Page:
Bankruptcy Cheat Must Face the Music in Italy
(CN) - Spanish authorities cannot shield a man whom an Italian court convicted in absentia of bankruptcy fraud, the EU's Court of Justice ruled Tuesday.
A Spanish court first ordered Stefano Melloni extradited to Italy in 1996 to face trial, but released him on $36,000 bail. Melloni fled the following day.
An Italian court then convicted Melloni in absentia and sentenced him to 10 years in prison, and the Bologna appeals court affirmed that judgment in 2003. Italy's supreme court dismissed an appeal lodged by Melloni's lawyers a year later.
Spanish police picked up Melloni again in 2008. Opposing extradition, Melloni claimed that Spanish case law conditions extradition on the possibility of appealing one's sentence. Italian law, however, forbids the appellate process for plaintiffs convicted in absentia.
Spain's court ordered Melloni back to Italy, telling the man that since he had deliberately fled before his trial and hired attorneys to defend him in absentia, his rights to defense had been respected. Melloni appealed that decision to Spain's constitutional court, which asked the EU Court of Justice for clarification .
In its decision Tuesday, the Luxembourg-based Court of Justice said that member states have an obligation to execute arrest warrants, even in cases where an individual has been convicted in absentia - provided the person was both aware of the scheduled trial and was defended at the trial, as Melloni was in this case.
EU lawmakers "intended to facilitate judicial cooperation in criminal matters by improving mutual recognition of judicial decisions between member states through harmonization of the grounds for non-recognition of decisions rendered following a trial at which the person concerned did not appear in person," according to the ruling. "The EU legislature, in defining those common grounds, wished to allow 'the executing authority to execute the decision despite the absence of the person at the trial, while fully respecting the person's right of defense.'"
Serving an arrest warrant for a conviction in absentia does violate the EU's charter on human rights, according to the court.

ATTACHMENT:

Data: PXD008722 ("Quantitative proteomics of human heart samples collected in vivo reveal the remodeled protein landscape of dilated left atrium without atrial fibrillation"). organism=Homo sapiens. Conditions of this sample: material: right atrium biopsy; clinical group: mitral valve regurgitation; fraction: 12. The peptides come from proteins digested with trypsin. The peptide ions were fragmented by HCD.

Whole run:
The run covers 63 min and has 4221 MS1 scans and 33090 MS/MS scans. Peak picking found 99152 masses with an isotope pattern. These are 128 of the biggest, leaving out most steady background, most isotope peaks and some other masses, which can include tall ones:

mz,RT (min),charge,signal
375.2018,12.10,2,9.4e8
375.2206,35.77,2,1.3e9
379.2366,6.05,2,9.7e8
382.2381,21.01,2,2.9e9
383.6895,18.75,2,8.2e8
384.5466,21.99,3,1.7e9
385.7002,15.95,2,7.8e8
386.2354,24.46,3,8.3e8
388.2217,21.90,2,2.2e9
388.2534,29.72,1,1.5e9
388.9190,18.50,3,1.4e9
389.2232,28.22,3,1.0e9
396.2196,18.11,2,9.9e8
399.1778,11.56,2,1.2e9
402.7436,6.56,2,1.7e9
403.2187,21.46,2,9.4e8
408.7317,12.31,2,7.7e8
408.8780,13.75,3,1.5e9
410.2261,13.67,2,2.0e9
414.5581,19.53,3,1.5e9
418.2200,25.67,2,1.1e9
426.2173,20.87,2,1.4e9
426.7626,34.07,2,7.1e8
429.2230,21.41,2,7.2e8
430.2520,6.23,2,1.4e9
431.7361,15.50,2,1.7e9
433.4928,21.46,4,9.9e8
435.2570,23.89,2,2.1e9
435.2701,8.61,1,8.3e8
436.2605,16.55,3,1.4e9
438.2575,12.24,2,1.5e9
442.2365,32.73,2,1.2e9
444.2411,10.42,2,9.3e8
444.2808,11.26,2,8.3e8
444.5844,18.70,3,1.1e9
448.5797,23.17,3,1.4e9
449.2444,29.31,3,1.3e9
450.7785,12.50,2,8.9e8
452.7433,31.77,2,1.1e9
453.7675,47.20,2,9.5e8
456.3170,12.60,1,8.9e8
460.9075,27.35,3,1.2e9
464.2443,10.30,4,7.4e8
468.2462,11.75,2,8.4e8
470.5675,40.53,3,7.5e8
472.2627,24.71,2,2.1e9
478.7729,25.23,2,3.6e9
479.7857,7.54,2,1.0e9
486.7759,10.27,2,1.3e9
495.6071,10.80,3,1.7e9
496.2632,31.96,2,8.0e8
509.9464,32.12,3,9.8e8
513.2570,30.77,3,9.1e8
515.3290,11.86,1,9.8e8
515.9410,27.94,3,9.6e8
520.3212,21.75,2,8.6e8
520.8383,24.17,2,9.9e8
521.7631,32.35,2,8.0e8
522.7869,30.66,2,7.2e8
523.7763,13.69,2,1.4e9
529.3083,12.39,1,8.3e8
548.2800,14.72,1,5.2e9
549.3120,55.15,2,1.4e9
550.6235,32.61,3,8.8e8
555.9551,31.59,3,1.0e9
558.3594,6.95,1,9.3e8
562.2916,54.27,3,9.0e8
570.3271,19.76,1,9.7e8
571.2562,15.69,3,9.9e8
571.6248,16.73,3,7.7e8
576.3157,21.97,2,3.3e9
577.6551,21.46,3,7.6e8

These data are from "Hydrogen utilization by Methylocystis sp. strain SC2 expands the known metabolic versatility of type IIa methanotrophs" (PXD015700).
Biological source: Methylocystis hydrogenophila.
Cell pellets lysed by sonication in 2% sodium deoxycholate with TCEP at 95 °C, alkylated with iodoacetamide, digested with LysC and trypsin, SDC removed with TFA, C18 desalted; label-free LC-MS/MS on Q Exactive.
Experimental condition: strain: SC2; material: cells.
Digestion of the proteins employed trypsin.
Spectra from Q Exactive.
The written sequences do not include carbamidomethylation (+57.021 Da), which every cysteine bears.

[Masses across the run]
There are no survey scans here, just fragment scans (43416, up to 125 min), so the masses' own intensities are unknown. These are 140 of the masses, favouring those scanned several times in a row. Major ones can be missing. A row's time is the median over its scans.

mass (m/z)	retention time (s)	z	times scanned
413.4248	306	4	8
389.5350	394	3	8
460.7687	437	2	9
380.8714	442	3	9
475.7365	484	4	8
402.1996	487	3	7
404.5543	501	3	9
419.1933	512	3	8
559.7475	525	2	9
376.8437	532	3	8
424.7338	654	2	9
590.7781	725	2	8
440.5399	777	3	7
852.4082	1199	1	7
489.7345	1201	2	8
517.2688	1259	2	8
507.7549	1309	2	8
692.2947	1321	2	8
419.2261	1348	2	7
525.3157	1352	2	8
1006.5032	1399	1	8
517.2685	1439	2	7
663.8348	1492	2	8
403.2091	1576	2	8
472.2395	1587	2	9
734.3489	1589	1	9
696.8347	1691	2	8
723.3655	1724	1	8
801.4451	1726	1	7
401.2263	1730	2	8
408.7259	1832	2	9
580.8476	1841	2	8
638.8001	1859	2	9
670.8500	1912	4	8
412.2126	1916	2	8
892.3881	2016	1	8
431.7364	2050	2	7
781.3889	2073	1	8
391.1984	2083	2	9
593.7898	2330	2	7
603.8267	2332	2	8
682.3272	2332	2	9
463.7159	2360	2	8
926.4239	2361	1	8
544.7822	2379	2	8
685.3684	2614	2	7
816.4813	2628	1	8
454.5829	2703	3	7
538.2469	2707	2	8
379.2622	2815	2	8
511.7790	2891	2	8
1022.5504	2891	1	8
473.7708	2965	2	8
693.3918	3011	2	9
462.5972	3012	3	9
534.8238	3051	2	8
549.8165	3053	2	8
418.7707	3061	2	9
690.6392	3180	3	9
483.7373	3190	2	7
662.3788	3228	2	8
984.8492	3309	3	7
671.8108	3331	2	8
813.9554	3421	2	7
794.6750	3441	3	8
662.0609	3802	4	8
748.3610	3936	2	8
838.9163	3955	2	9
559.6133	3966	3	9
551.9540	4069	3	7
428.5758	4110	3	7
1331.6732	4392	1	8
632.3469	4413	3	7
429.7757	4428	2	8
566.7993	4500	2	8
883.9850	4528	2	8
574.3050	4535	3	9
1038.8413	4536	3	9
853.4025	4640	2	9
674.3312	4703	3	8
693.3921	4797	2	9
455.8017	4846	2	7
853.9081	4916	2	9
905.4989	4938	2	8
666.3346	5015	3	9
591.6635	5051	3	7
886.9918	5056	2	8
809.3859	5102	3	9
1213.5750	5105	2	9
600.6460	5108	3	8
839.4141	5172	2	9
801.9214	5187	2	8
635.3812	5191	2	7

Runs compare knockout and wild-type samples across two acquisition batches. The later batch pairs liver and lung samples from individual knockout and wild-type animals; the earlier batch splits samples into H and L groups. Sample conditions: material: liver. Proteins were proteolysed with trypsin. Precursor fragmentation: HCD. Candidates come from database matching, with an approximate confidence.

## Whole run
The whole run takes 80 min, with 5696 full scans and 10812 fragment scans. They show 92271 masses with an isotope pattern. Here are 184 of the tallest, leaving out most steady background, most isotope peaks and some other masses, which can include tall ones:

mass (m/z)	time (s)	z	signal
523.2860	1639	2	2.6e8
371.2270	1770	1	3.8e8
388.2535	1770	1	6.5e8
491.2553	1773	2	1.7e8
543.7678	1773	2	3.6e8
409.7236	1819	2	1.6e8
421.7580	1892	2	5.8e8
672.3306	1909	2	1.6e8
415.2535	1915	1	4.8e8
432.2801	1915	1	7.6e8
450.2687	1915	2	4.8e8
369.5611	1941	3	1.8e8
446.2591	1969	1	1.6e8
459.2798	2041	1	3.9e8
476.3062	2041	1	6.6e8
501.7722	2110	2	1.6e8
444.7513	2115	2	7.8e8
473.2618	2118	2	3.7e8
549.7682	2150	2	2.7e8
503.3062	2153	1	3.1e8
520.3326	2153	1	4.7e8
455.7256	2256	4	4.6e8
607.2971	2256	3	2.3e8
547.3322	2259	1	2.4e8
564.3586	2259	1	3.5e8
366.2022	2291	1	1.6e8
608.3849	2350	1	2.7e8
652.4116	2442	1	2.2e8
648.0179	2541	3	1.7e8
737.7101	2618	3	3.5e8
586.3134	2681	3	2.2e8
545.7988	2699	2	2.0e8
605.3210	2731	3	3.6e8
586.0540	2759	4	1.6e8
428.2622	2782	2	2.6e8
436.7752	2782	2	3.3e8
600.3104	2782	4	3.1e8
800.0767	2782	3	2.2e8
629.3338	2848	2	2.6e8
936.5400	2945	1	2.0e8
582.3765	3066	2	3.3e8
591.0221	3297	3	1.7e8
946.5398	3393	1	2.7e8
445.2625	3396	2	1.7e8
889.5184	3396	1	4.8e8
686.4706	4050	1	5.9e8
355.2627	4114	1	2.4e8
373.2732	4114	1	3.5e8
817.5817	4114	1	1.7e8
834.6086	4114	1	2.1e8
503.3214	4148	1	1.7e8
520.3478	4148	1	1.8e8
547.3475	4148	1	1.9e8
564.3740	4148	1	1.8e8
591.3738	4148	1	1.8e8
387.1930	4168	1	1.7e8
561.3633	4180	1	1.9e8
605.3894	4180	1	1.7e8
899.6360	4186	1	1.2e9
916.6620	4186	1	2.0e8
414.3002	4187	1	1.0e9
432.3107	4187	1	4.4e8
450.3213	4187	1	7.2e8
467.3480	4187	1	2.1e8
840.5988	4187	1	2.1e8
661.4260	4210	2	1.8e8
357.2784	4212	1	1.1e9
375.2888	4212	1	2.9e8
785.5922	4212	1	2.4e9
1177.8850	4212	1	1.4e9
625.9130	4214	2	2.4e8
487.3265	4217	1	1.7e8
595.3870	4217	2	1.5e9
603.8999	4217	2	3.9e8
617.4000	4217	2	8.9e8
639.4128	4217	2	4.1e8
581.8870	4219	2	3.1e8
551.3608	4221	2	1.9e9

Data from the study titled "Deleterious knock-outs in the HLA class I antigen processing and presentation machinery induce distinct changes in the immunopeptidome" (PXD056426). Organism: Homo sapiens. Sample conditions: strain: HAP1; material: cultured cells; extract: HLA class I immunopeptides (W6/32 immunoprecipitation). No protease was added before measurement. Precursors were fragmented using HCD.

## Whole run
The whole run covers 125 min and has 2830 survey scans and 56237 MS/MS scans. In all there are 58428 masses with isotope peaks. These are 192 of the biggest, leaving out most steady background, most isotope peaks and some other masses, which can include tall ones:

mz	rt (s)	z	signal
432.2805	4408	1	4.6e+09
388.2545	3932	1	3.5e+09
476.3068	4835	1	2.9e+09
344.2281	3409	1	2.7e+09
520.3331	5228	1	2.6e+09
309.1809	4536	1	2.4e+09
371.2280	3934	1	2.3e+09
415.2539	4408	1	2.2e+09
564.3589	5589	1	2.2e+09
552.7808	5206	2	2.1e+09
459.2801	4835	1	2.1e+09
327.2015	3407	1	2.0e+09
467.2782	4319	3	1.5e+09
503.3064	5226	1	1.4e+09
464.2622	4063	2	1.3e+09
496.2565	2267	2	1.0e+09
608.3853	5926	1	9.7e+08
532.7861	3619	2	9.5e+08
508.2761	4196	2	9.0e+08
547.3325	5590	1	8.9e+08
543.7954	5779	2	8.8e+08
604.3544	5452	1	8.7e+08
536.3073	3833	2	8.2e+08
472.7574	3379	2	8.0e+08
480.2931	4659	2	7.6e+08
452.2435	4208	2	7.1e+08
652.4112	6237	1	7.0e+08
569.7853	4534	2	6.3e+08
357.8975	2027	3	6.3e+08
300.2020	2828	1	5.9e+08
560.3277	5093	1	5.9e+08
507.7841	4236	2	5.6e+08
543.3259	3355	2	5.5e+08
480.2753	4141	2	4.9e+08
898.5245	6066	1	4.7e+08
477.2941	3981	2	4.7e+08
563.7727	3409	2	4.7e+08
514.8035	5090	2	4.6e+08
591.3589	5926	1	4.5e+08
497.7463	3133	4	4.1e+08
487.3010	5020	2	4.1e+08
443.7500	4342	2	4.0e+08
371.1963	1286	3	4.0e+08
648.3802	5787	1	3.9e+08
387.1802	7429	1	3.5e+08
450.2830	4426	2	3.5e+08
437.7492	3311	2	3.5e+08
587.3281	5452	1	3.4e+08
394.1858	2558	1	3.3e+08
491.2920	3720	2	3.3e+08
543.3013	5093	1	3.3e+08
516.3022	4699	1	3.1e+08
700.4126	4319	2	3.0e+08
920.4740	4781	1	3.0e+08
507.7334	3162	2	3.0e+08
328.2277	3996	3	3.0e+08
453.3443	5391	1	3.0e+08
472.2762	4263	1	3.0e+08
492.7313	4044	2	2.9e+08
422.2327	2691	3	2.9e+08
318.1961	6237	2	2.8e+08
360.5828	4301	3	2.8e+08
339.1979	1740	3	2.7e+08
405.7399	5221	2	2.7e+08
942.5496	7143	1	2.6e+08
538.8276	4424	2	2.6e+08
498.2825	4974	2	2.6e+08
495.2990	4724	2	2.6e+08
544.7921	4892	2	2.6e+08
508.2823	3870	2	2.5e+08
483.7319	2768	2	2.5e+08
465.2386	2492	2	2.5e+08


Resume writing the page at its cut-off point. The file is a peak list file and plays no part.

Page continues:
"Regarding the scope of the right to an effective judicial remedy and to a fair trial ... and the rights of the defense guaranteed by [the human rights charter], it should be observed that, although the right of the accused to appear in person at his trial is an essential component of the right to a fair trial, that right is not absolute," the ruling states. "The accused may waive that right of his own free will, either expressly or tacitly, provided that the waiver is established in an unequivocal manner, is attended by minimum safeguards commensurate to its importance and does not run counter to any important public interest. In particular, violation of the right to a fair trial has not been established, even where the accused did not appear in person, if he was informed of the date and place of the trial or was defended by a legal counselor to whom he had given a mandate to do so."
EU extradition law "lays down the circumstances in which the person concerned must be deemed to have waived, voluntarily and unambiguously, his right to be present at his trial, with the result that the execution of a European arrest warrant issued for the purposes of executing the sentence of a person convicted in absentia cannot be made subject to the condition that that person may claim the benefit of a retrial at which he is present in the issuing member state," the ruling adds.
Spain furthermore cannot apply its constitutional law to Melloni's case, the court found, saying it "would undermine the principle of the primacy of EU law."
"It is true that [the EU charter] confirms that, where an EU legal act calls for national implementing measures, national authorities and courts remain free to apply national standards of protection of fundamental rights, provided that the level of protection provided for by the charter, as interpreted by the court, and the primacy, unity and effectiveness of EU law are not thereby compromised," according to the ruling. "However, as is apparent from this judgment, [EU extradition law] does not allow member states to refuse to execute a European arrest warrant when the person concerned is in one of the situations provided for therein."
The court continued: "It should also be borne in mind that the adoption of [EU extradition law] ... is intended to remedy the difficulties associated with the mutual recognition of decisions rendered in the absence of the person concerned at his trial arising from the differences as among the member states in the protection of fundamental rights. That framework decision effects a harmonization of the conditions of execution of a European arrest warrant in the event of a conviction rendered in absentia, which reflects the consensus reached by all the member states regarding the scope to be given under EU law to the procedural rights enjoyed by persons convicted in absentia who are the subject of a European arrest warrant."